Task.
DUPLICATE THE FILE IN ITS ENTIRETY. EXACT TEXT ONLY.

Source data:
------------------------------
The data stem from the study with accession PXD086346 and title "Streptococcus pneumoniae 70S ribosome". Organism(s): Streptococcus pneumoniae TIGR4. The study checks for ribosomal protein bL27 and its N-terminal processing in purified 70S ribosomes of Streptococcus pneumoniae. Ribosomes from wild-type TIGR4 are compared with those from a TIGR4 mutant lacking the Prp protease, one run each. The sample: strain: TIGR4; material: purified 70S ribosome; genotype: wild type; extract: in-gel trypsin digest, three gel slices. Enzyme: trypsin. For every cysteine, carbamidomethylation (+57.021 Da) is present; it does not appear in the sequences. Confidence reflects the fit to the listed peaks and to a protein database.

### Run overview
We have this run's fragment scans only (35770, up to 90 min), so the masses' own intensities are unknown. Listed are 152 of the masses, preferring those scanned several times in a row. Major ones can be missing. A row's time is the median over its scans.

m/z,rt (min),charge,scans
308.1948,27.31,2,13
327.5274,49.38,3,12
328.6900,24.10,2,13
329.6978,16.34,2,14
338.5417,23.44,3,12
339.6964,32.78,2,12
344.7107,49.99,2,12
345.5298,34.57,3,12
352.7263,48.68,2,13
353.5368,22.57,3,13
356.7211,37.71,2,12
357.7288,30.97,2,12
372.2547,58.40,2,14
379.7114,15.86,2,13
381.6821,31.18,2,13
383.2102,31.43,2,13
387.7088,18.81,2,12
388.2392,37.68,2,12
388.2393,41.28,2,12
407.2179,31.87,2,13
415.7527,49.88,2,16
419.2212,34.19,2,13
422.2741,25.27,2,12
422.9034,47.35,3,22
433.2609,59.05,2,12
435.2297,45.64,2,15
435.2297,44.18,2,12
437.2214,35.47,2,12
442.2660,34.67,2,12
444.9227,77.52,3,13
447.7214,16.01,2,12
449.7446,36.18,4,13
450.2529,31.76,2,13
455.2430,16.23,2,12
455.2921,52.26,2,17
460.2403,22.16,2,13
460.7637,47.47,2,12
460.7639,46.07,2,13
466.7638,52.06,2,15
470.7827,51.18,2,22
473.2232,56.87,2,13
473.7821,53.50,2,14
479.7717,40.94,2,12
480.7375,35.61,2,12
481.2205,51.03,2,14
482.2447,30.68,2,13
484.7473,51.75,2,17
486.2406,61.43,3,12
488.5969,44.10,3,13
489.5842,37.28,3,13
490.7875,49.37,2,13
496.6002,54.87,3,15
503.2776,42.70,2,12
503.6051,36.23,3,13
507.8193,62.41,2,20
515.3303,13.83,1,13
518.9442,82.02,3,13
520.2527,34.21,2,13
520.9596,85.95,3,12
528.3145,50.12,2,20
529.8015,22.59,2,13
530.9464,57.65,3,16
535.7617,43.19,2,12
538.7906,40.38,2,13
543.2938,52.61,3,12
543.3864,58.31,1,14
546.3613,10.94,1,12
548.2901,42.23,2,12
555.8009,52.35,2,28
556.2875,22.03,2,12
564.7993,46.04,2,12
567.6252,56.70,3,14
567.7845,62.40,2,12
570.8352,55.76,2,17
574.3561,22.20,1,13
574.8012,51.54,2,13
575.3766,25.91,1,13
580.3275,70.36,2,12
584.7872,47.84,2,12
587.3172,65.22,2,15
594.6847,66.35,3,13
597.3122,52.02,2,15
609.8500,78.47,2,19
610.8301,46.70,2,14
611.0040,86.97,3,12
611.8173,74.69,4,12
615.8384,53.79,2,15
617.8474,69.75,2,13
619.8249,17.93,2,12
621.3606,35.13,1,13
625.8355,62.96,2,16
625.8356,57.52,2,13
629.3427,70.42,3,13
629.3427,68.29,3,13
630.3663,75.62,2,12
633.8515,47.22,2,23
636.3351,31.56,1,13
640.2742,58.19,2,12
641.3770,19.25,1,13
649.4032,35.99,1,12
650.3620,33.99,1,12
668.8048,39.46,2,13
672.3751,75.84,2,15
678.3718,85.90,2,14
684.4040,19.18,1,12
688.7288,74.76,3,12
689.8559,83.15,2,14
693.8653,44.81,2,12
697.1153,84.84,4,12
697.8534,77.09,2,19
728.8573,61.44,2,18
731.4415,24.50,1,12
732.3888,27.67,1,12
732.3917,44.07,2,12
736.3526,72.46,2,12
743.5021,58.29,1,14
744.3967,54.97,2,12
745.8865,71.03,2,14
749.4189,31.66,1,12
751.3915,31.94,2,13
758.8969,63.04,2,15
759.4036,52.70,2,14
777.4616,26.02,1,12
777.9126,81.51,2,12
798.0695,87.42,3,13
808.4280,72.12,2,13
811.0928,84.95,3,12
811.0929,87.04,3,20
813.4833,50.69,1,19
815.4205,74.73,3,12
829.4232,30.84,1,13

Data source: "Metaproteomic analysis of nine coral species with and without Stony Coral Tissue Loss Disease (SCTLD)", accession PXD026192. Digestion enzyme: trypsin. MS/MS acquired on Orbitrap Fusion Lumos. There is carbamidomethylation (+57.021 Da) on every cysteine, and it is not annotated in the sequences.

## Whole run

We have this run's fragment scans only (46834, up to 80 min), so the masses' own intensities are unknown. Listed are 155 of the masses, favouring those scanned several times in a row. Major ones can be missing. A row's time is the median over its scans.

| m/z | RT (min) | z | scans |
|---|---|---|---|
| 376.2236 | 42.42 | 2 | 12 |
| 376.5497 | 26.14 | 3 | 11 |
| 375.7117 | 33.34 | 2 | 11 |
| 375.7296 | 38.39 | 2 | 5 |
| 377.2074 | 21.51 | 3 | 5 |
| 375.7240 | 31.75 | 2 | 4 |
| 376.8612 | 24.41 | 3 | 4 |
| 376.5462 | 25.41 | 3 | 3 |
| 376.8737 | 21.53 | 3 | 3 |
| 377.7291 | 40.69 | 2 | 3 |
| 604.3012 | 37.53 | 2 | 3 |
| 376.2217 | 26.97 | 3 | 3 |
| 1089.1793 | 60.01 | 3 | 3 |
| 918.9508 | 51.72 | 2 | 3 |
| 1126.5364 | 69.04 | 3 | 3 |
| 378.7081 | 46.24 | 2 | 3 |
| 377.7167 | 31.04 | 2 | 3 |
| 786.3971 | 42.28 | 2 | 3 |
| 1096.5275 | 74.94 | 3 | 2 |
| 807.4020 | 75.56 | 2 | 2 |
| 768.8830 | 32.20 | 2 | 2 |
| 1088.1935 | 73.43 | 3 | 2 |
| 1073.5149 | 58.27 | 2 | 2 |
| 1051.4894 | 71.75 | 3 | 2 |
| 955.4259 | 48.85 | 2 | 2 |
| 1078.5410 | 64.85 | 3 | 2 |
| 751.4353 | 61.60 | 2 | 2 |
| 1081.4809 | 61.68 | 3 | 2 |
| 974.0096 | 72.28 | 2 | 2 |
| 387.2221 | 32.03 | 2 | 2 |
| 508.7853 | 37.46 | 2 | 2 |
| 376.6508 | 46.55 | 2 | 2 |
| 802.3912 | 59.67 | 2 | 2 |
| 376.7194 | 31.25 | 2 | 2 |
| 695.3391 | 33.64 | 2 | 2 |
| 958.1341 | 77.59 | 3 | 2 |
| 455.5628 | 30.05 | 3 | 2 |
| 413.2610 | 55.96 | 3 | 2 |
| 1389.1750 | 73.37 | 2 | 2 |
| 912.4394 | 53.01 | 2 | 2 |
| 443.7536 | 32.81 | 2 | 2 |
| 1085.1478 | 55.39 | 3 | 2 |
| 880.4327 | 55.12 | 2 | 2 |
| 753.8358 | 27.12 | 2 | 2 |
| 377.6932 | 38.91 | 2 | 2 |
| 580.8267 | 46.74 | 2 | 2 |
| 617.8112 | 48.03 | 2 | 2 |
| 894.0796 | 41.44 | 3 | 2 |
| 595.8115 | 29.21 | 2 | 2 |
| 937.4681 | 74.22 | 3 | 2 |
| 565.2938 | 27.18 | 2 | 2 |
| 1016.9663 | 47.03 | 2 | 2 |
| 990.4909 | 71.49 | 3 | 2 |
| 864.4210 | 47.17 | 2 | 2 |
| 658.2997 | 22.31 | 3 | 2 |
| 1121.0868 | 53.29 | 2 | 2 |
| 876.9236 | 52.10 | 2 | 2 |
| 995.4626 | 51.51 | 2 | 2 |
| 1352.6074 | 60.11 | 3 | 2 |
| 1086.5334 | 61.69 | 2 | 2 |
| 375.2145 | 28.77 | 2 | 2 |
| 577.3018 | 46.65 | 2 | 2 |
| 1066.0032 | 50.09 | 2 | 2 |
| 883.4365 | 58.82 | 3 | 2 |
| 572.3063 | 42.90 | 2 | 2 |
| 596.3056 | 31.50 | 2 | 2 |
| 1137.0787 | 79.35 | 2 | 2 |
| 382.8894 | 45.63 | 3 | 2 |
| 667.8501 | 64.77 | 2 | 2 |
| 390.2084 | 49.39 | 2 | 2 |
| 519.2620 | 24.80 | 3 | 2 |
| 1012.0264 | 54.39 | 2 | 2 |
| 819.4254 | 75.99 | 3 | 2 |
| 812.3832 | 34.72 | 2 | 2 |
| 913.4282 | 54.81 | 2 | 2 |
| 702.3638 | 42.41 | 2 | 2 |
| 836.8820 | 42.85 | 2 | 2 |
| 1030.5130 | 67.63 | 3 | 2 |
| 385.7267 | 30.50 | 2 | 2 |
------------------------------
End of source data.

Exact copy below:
The data stem from the study with accession PXD086346 and title "Streptococcus pneumoniae 70S ribosome". Organism(s): Streptococcus pneumoniae TIGR4. The study checks for ribosomal protein bL27 and its N-terminal processing in purified 70S ribosomes of Streptococcus pneumoniae. Ribosomes from wild-type TIGR4 are compared with those from a TIGR4 mutant lacking the Prp protease, one run each. The sample: strain: TIGR4; material: purified 70S ribosome; genotype: wild type; extract: in-gel trypsin digest, three gel slices. Enzyme: trypsin. For every cysteine, carbamidomethylation (+57.021 Da) is present; it does not appear in the sequences. Confidence reflects the fit to the listed peaks and to a protein database.

### Run overview
We have this run's fragment scans only (35770, up to 90 min), so the masses' own intensities are unknown. Listed are 152 of the masses, preferring those scanned several times in a row. Major ones can be missing. A row's time is the median over its scans.

m/z,rt (min),charge,scans
308.1948,27.31,2,13
327.5274,49.38,3,12
328.6900,24.10,2,13
329.6978,16.34,2,14
338.5417,23.44,3,12
339.6964,32.78,2,12
344.7107,49.99,2,12
345.5298,34.57,3,12
352.7263,48.68,2,13
353.5368,22.57,3,13
356.7211,37.71,2,12
357.7288,30.97,2,12
372.2547,58.40,2,14
379.7114,15.86,2,13
381.6821,31.18,2,13
383.2102,31.43,2,13
387.7088,18.81,2,12
388.2392,37.68,2,12
388.2393,41.28,2,12
407.2179,31.87,2,13
415.7527,49.88,2,16
419.2212,34.19,2,13
422.2741,25.27,2,12
422.9034,47.35,3,22
433.2609,59.05,2,12
435.2297,45.64,2,15
435.2297,44.18,2,12
437.2214,35.47,2,12
442.2660,34.67,2,12
444.9227,77.52,3,13
447.7214,16.01,2,12
449.7446,36.18,4,13
450.2529,31.76,2,13
455.2430,16.23,2,12
455.2921,52.26,2,17
460.2403,22.16,2,13
460.7637,47.47,2,12
460.7639,46.07,2,13
466.7638,52.06,2,15
470.7827,51.18,2,22
473.2232,56.87,2,13
473.7821,53.50,2,14
479.7717,40.94,2,12
480.7375,35.61,2,12
481.2205,51.03,2,14
482.2447,30.68,2,13
484.7473,51.75,2,17
486.2406,61.43,3,12
488.5969,44.10,3,13
489.5842,37.28,3,13
490.7875,49.37,2,13
496.6002,54.87,3,15
503.2776,42.70,2,12
503.6051,36.23,3,13
507.8193,62.41,2,20
515.3303,13.83,1,13
518.9442,82.02,3,13
520.2527,34.21,2,13
520.9596,85.95,3,12
528.3145,50.12,2,20
529.8015,22.59,2,13
530.9464,57.65,3,16
535.7617,43.19,2,12
538.7906,40.38,2,13
543.2938,52.61,3,12
543.3864,58.31,1,14
546.3613,10.94,1,12
548.2901,42.23,2,12
555.8009,52.35,2,28
556.2875,22.03,2,12
564.7993,46.04,2,12
567.6252,56.70,3,14
567.7845,62.40,2,12
570.8352,55.76,2,17
574.3561,22.20,1,13
574.8012,51.54,2,13
575.3766,25.91,1,13
580.3275,70.36,2,12
584.7872,47.84,2,12
587.3172,65.22,2,15
594.6847,66.35,3,13
597.3122,52.02,2,15
609.8500,78.47,2,19
610.8301,46.70,2,14
611.0040,86.97,3,12
611.8173,74.69,4,12
615.8384,53.79,2,15
617.8474,69.75,2,13
619.8249,17.93,2,12
621.3606,35.13,1,13
625.8355,62.96,2,16
625.8356,57.52,2,13
629.3427,70.42,3,13
629.3427,68.29,3,13
630.3663,75.62,2,12
633.8515,47.22,2,23
636.3351,31.56,1,13
640.2742,58.19,2,12
641.3770,19.25,1,13
649.4032,35.99,1,12
650.3620,33.99,1,12
668.8048,39.46,2,13
672.3751,75.84,2,15
678.3718,85.90,2,14
684.4040,19.18,1,12
688.7288,74.76,3,12
689.8559,83.15,2,14
693.8653,44.81,2,12
697.1153,84.84,4,12
697.8534,77.09,2,19
728.8573,61.44,2,18
731.4415,24.50,1,12
732.3888,27.67,1,12
732.3917,44.07,2,12
736.3526,72.46,2,12
743.5021,58.29,1,14
744.3967,54.97,2,12
745.8865,71.03,2,14
749.4189,31.66,1,12
751.3915,31.94,2,13
758.8969,63.04,2,15
759.4036,52.70,2,14
777.4616,26.02,1,12
777.9126,81.51,2,12
798.0695,87.42,3,13
808.4280,72.12,2,13
811.0928,84.95,3,12
811.0929,87.04,3,20
813.4833,50.69,1,19
815.4205,74.73,3,12
829.4232,30.84,1,13

Data source: "Metaproteomic analysis of nine coral species with and without Stony Coral Tissue Loss Disease (SCTLD)", accession PXD026192. Digestion enzyme: trypsin. MS/MS acquired on Orbitrap Fusion Lumos. There is carbamidomethylation (+57.021 Da) on every cysteine, and it is not annotated in the sequences.

## Whole run

We have this run's fragment scans only (46834, up to 80 min), so the masses' own intensities are unknown. Listed are 155 of the masses, favouring those scanned several times in a row. Major ones can be missing. A row's time is the median over its scans.

| m/z | RT (min) | z | scans |
|---|---|---|---|
| 376.2236 | 42.42 | 2 | 12 |
| 376.5497 | 26.14 | 3 | 11 |
| 375.7117 | 33.34 | 2 | 11 |
| 375.7296 | 38.39 | 2 | 5 |
| 377.2074 | 21.51 | 3 | 5 |
| 375.7240 | 31.75 | 2 | 4 |
| 376.8612 | 24.41 | 3 | 4 |
| 376.5462 | 25.41 | 3 | 3 |
| 376.8737 | 21.53 | 3 | 3 |
| 377.7291 | 40.69 | 2 | 3 |
| 604.3012 | 37.53 | 2 | 3 |
| 376.2217 | 26.97 | 3 | 3 |
| 1089.1793 | 60.01 | 3 | 3 |
| 918.9508 | 51.72 | 2 | 3 |
| 1126.5364 | 69.04 | 3 | 3 |
| 378.7081 | 46.24 | 2 | 3 |
| 377.7167 | 31.04 | 2 | 3 |
| 786.3971 | 42.28 | 2 | 3 |
| 1096.5275 | 74.94 | 3 | 2 |
| 807.4020 | 75.56 | 2 | 2 |
| 768.8830 | 32.20 | 2 | 2 |
| 1088.1935 | 73.43 | 3 | 2 |
| 1073.5149 | 58.27 | 2 | 2 |
| 1051.4894 | 71.75 | 3 | 2 |
| 955.4259 | 48.85 | 2 | 2 |
| 1078.5410 | 64.85 | 3 | 2 |
| 751.4353 | 61.60 | 2 | 2 |
| 1081.4809 | 61.68 | 3 | 2 |
| 974.0096 | 72.28 | 2 | 2 |
| 387.2221 | 32.03 | 2 | 2 |
| 508.7853 | 37.46 | 2 | 2 |
| 376.6508 | 46.55 | 2 | 2 |
| 802.3912 | 59.67 | 2 | 2 |
| 376.7194 | 31.25 | 2 | 2 |
| 695.3391 | 33.64 | 2 | 2 |
| 958.1341 | 77.59 | 3 | 2 |
| 455.5628 | 30.05 | 3 | 2 |
| 413.2610 | 55.96 | 3 | 2 |
| 1389.1750 | 73.37 | 2 | 2 |
| 912.4394 | 53.01 | 2 | 2 |
| 443.7536 | 32.81 | 2 | 2 |
| 1085.1478 | 55.39 | 3 | 2 |
| 880.4327 | 55.12 | 2 | 2 |
| 753.8358 | 27.12 | 2 | 2 |
| 377.6932 | 38.91 | 2 | 2 |
| 580.8267 | 46.74 | 2 | 2 |
| 617.8112 | 48.03 | 2 | 2 |
| 894.0796 | 41.44 | 3 | 2 |
| 595.8115 | 29.21 | 2 | 2 |
| 937.4681 | 74.22 | 3 | 2 |
| 565.2938 | 27.18 | 2 | 2 |
| 1016.9663 | 47.03 | 2 | 2 |
| 990.4909 | 71.49 | 3 | 2 |
| 864.4210 | 47.17 | 2 | 2 |
| 658.2997 | 22.31 | 3 | 2 |
| 1121.0868 | 53.29 | 2 | 2 |
| 876.9236 | 52.10 | 2 | 2 |
| 995.4626 | 51.51 | 2 | 2 |
| 1352.6074 | 60.11 | 3 | 2 |
| 1086.5334 | 61.69 | 2 | 2 |
| 375.2145 | 28.77 | 2 | 2 |
| 577.3018 | 46.65 | 2 | 2 |
| 1066.0032 | 50.09 | 2 | 2 |
| 883.4365 | 58.82 | 3 | 2 |
| 572.3063 | 42.90 | 2 | 2 |
| 596.3056 | 31.50 | 2 | 2 |
| 1137.0787 | 79.35 | 2 | 2 |
| 382.8894 | 45.63 | 3 | 2 |
| 667.8501 | 64.77 | 2 | 2 |
| 390.2084 | 49.39 | 2 | 2 |
| 519.2620 | 24.80 | 3 | 2 |
| 1012.0264 | 54.39 | 2 | 2 |
| 819.4254 | 75.99 | 3 | 2 |
| 812.3832 | 34.72 | 2 | 2 |
| 913.4282 | 54.81 | 2 | 2 |
| 702.3638 | 42.41 | 2 | 2 |
| 836.8820 | 42.85 | 2 | 2 |
| 1030.5130 | 67.63 | 3 | 2 |
| 385.7267 | 30.50 | 2 | 2 |